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Subject: Re: [boost] [Git] Moving beyond arm waving?
From: Rene Rivera (grafikrobot_at_[hidden])
Date: 2011-02-07 21:30:54

On 2/7/2011 7:57 PM, Dave Abrahams wrote:
> At Mon, 07 Feb 2011 09:53:52 -0600,
> Rene Rivera wrote:
>>> What about a library developer? What does the tree structure they work
>>> with look like? How does integrate with their development repo? I
>>> guess the non-version controlled tree produced by the above could be
>>> used as a "complete (integrated) release tree", but I'd like to know
>>> the specifics, and give them a try.
>> I would also like to know:
>> 1. How does that non-versioned complete integrated tree work as regards to
>> updates/pulls?
> Today, you call GenHeaders explicitly, but if you check out Marcus' work you
> don't have to.

I tried finding where & how Marcus did what you say, by going to the
github link you give in the other response.. But I don't see what there
you are referring to.

>> 2. What does it mean for testing? Specifically, complete incremental testing?
> Nothing? What, specifically, are you worried about?

OK.. How would we run the existing testing in incremental mode with a
"forwarding headers tree plus separate sources"? What would testers need
to rely on? Cmake? Python? Ryppl? Ctest? SSH? Git? FTP? HTTP? HTTPS? Git

>> 3. Or is there no way to get a complete with source integrated tree?
> Please define "complete with source integrated tree" so I can answer that
> question.

I mean a tree in the form we have it now, or equivalent to what we
intend to *release* as the *single* Boost C++ Libraries package. I ask
from a testing manager POV. I need to know what the changes might be for
testers and me managing the testing infrastructure. And testers need to
know what will be required of them. I'm not that interested in knowing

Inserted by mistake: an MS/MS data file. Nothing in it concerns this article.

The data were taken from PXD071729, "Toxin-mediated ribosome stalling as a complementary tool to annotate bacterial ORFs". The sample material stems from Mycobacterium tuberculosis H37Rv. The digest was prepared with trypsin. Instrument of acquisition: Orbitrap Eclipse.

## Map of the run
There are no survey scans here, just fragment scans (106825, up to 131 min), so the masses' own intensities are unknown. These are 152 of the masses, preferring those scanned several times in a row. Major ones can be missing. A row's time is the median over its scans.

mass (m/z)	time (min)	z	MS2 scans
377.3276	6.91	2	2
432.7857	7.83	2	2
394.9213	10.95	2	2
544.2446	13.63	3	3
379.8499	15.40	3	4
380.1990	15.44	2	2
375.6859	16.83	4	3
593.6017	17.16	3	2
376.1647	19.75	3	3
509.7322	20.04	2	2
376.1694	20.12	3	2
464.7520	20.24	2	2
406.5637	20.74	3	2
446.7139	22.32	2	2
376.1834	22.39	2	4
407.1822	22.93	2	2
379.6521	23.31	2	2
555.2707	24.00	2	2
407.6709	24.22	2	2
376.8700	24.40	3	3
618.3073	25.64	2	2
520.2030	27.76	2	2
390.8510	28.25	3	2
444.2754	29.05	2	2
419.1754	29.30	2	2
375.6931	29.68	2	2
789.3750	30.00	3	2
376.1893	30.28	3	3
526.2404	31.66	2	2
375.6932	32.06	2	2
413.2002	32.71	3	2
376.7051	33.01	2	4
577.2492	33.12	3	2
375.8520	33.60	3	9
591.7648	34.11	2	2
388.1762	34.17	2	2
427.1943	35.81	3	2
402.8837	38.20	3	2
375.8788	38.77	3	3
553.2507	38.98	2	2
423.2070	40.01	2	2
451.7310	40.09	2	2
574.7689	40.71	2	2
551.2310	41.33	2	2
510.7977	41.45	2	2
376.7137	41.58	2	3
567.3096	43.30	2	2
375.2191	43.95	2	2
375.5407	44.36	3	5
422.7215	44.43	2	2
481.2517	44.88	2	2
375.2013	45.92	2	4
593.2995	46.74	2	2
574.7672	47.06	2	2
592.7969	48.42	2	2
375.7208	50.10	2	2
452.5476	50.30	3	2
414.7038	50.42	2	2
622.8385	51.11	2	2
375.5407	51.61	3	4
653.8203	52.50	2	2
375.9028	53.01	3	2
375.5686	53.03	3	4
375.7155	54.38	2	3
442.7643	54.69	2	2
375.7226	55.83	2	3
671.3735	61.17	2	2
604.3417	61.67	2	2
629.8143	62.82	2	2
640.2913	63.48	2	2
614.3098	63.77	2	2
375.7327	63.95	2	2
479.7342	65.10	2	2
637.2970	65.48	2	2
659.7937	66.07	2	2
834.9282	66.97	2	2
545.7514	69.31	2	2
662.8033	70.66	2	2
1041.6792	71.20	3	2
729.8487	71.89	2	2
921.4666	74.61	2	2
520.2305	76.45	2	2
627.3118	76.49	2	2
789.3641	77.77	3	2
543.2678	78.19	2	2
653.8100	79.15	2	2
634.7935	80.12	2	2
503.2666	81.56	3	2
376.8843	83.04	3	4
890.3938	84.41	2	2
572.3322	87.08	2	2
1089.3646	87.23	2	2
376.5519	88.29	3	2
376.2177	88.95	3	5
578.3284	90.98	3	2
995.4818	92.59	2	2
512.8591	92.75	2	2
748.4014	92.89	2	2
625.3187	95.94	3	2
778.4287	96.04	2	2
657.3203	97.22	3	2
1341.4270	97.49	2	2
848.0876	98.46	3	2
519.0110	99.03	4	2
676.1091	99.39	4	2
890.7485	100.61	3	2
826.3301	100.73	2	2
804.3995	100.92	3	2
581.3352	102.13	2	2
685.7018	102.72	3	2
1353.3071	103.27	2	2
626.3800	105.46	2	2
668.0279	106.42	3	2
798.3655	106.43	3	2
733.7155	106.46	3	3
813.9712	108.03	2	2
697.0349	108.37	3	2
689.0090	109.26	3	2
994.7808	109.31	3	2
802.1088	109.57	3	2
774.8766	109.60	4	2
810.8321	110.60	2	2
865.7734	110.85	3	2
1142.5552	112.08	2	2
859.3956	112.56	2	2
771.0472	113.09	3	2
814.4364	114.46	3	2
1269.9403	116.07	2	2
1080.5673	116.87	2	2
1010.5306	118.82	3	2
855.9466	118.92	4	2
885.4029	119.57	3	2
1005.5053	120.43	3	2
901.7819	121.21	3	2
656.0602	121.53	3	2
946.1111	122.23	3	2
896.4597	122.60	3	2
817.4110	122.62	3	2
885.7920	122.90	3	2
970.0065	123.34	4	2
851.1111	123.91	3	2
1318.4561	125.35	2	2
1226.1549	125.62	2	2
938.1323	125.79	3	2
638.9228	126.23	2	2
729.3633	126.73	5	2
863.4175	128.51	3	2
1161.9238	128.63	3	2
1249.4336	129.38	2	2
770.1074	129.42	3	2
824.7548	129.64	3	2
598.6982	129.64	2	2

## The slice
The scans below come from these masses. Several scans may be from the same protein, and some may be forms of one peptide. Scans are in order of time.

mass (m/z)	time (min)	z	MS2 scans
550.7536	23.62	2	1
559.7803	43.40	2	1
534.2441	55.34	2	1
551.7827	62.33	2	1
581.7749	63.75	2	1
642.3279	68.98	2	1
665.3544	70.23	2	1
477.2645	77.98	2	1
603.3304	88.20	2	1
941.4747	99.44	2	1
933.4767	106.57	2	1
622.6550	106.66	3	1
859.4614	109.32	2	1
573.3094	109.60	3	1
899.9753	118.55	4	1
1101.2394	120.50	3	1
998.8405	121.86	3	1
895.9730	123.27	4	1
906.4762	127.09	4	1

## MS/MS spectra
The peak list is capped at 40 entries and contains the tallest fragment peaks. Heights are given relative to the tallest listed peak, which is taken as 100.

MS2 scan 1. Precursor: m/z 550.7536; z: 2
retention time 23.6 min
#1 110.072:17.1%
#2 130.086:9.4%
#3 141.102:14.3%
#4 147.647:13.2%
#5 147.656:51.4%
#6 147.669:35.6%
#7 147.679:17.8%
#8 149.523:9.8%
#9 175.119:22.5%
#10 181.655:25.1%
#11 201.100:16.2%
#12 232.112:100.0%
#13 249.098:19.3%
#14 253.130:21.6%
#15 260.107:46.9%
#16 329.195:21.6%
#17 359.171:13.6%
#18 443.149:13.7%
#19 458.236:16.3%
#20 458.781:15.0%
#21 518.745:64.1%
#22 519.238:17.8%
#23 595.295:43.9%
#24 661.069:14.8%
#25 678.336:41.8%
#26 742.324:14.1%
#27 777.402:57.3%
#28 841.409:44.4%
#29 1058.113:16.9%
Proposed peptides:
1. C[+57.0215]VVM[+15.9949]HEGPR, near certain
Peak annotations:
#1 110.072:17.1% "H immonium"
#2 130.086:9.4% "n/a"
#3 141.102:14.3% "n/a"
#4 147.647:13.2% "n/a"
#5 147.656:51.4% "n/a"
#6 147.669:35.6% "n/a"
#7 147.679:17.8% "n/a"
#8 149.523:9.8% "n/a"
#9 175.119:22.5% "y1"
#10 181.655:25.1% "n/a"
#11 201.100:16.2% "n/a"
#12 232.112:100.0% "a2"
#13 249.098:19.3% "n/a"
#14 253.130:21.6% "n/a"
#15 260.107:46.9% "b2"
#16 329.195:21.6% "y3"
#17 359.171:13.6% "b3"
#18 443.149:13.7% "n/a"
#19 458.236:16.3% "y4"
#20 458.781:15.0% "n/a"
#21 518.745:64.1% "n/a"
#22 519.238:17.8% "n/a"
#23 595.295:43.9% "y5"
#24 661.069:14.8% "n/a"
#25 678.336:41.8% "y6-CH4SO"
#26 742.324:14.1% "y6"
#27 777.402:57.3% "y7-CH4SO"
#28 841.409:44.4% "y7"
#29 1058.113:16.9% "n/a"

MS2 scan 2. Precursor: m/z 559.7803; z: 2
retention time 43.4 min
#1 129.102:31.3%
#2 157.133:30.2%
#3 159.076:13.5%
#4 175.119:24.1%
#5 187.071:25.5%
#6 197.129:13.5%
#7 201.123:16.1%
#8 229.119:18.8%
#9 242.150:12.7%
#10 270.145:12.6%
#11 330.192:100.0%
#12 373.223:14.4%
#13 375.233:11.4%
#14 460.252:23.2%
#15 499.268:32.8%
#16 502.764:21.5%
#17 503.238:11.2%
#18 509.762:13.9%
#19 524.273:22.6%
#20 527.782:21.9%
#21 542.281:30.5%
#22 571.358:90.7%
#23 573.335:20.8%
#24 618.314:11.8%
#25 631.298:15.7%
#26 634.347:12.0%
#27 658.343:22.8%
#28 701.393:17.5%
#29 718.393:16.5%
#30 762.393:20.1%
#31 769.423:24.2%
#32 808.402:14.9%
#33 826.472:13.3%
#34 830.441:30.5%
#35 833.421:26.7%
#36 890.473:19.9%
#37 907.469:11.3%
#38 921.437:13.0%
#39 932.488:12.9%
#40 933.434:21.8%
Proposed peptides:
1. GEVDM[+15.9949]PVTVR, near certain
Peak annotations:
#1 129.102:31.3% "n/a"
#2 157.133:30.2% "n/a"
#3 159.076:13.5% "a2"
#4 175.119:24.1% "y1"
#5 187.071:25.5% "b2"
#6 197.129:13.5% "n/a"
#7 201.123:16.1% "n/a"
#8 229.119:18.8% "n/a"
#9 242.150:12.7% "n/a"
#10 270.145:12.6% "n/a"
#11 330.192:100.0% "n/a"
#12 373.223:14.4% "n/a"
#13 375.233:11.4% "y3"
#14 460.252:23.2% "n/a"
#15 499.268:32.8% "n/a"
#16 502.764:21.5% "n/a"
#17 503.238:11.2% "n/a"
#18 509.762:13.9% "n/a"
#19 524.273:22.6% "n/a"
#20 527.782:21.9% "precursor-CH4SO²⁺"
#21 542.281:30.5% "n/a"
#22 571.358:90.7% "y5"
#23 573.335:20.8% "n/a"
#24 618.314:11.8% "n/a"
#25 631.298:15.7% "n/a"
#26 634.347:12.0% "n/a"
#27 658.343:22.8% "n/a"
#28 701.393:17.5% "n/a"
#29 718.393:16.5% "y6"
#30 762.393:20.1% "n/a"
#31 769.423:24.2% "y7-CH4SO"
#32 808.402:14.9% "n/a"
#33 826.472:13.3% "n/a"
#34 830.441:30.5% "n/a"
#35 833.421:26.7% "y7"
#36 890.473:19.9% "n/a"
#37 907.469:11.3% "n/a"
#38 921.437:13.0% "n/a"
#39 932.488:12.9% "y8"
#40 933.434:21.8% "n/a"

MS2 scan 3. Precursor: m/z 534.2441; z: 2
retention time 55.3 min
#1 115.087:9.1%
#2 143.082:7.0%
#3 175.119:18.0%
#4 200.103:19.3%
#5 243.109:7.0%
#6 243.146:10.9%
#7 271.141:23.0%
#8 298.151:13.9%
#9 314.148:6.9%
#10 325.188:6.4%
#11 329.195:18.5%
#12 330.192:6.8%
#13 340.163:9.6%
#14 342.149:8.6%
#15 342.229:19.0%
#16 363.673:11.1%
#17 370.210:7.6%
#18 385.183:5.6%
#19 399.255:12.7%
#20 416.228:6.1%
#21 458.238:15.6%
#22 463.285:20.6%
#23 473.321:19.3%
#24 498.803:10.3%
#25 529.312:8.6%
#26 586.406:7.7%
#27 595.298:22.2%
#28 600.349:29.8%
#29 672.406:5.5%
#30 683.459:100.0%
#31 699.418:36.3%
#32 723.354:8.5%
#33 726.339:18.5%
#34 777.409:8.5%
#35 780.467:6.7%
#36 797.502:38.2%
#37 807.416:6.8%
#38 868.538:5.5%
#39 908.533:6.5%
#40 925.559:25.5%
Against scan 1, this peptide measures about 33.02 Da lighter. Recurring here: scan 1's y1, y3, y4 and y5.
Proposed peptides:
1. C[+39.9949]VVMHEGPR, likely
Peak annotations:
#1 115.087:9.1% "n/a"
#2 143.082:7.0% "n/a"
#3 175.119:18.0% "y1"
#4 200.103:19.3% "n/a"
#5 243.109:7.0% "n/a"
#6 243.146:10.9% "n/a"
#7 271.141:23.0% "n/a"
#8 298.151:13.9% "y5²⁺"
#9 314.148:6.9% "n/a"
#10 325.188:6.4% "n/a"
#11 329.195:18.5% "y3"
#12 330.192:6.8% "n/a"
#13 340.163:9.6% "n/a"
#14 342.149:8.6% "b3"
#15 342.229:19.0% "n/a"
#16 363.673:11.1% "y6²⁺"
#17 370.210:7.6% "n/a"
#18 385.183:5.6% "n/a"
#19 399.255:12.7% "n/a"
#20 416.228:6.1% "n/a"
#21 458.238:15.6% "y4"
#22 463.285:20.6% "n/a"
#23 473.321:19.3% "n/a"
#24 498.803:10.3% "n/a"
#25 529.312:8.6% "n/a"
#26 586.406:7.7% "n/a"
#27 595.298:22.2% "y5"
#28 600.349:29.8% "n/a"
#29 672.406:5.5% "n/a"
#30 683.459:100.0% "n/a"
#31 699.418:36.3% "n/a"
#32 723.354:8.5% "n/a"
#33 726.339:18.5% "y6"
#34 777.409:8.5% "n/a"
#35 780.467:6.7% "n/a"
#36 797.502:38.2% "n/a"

what the experience is from the library developer POV, because I know
Beman and others will investigate that aspect more fully than I could.

>> I'm worried as not having an easy way to get that would make testing rather
>> difficult.
>> Note, I dont' consider "use ryppl", or "use cmake", as an acceptable answer
>> ;-) As being locked into any particular tool is something I'm vehemently
>> against.
> I don't think I'd give you an answer like that to any of these questions. But
> that said, being "locked in" somehow is unavoidable; we're locked into SVN now
> aren't we? We're certainly locked into C++ and Python and Boost.Build and
> DocBook and BoostBook and QuickBook and... the list goes on. Or do you mean
> something distinct by "locked in?"

Note, I'm ignoring doc tools with this..

I guess I do mean something distinct by "locked in". The current set of
tools, a good portion of them just scripts, do not in my view lock us in
because they are relatively straightforward to move to something else
that provides the basic equivalent functionality. This is because they
map essentially to operations one could do by hand. But I do concede
that is a rather thin definitional line ;-) My fear is that we end up
with a system that is conceptually hard to understand how to put
together and hence hard to make work. For example, testing at the moment
doesn't depend on SVN. It's possible to download the tree as a tar
archive through the almost universally available HTTP protocol. This is
because we have testers, or at least have had testers, that can't do
anything else. So if there's a requirement to have Git protocol access,
that's likely a killer for testing. This is just one example. I'd have
to see what the entire testing pipeline looks like to figure out where
the "locked in" points are. I.e. I need to know what's actually going
on, rather than just a "run this and that's it" answer.

Hoping-that-I-didn't-confuse-things-more-ly ;-)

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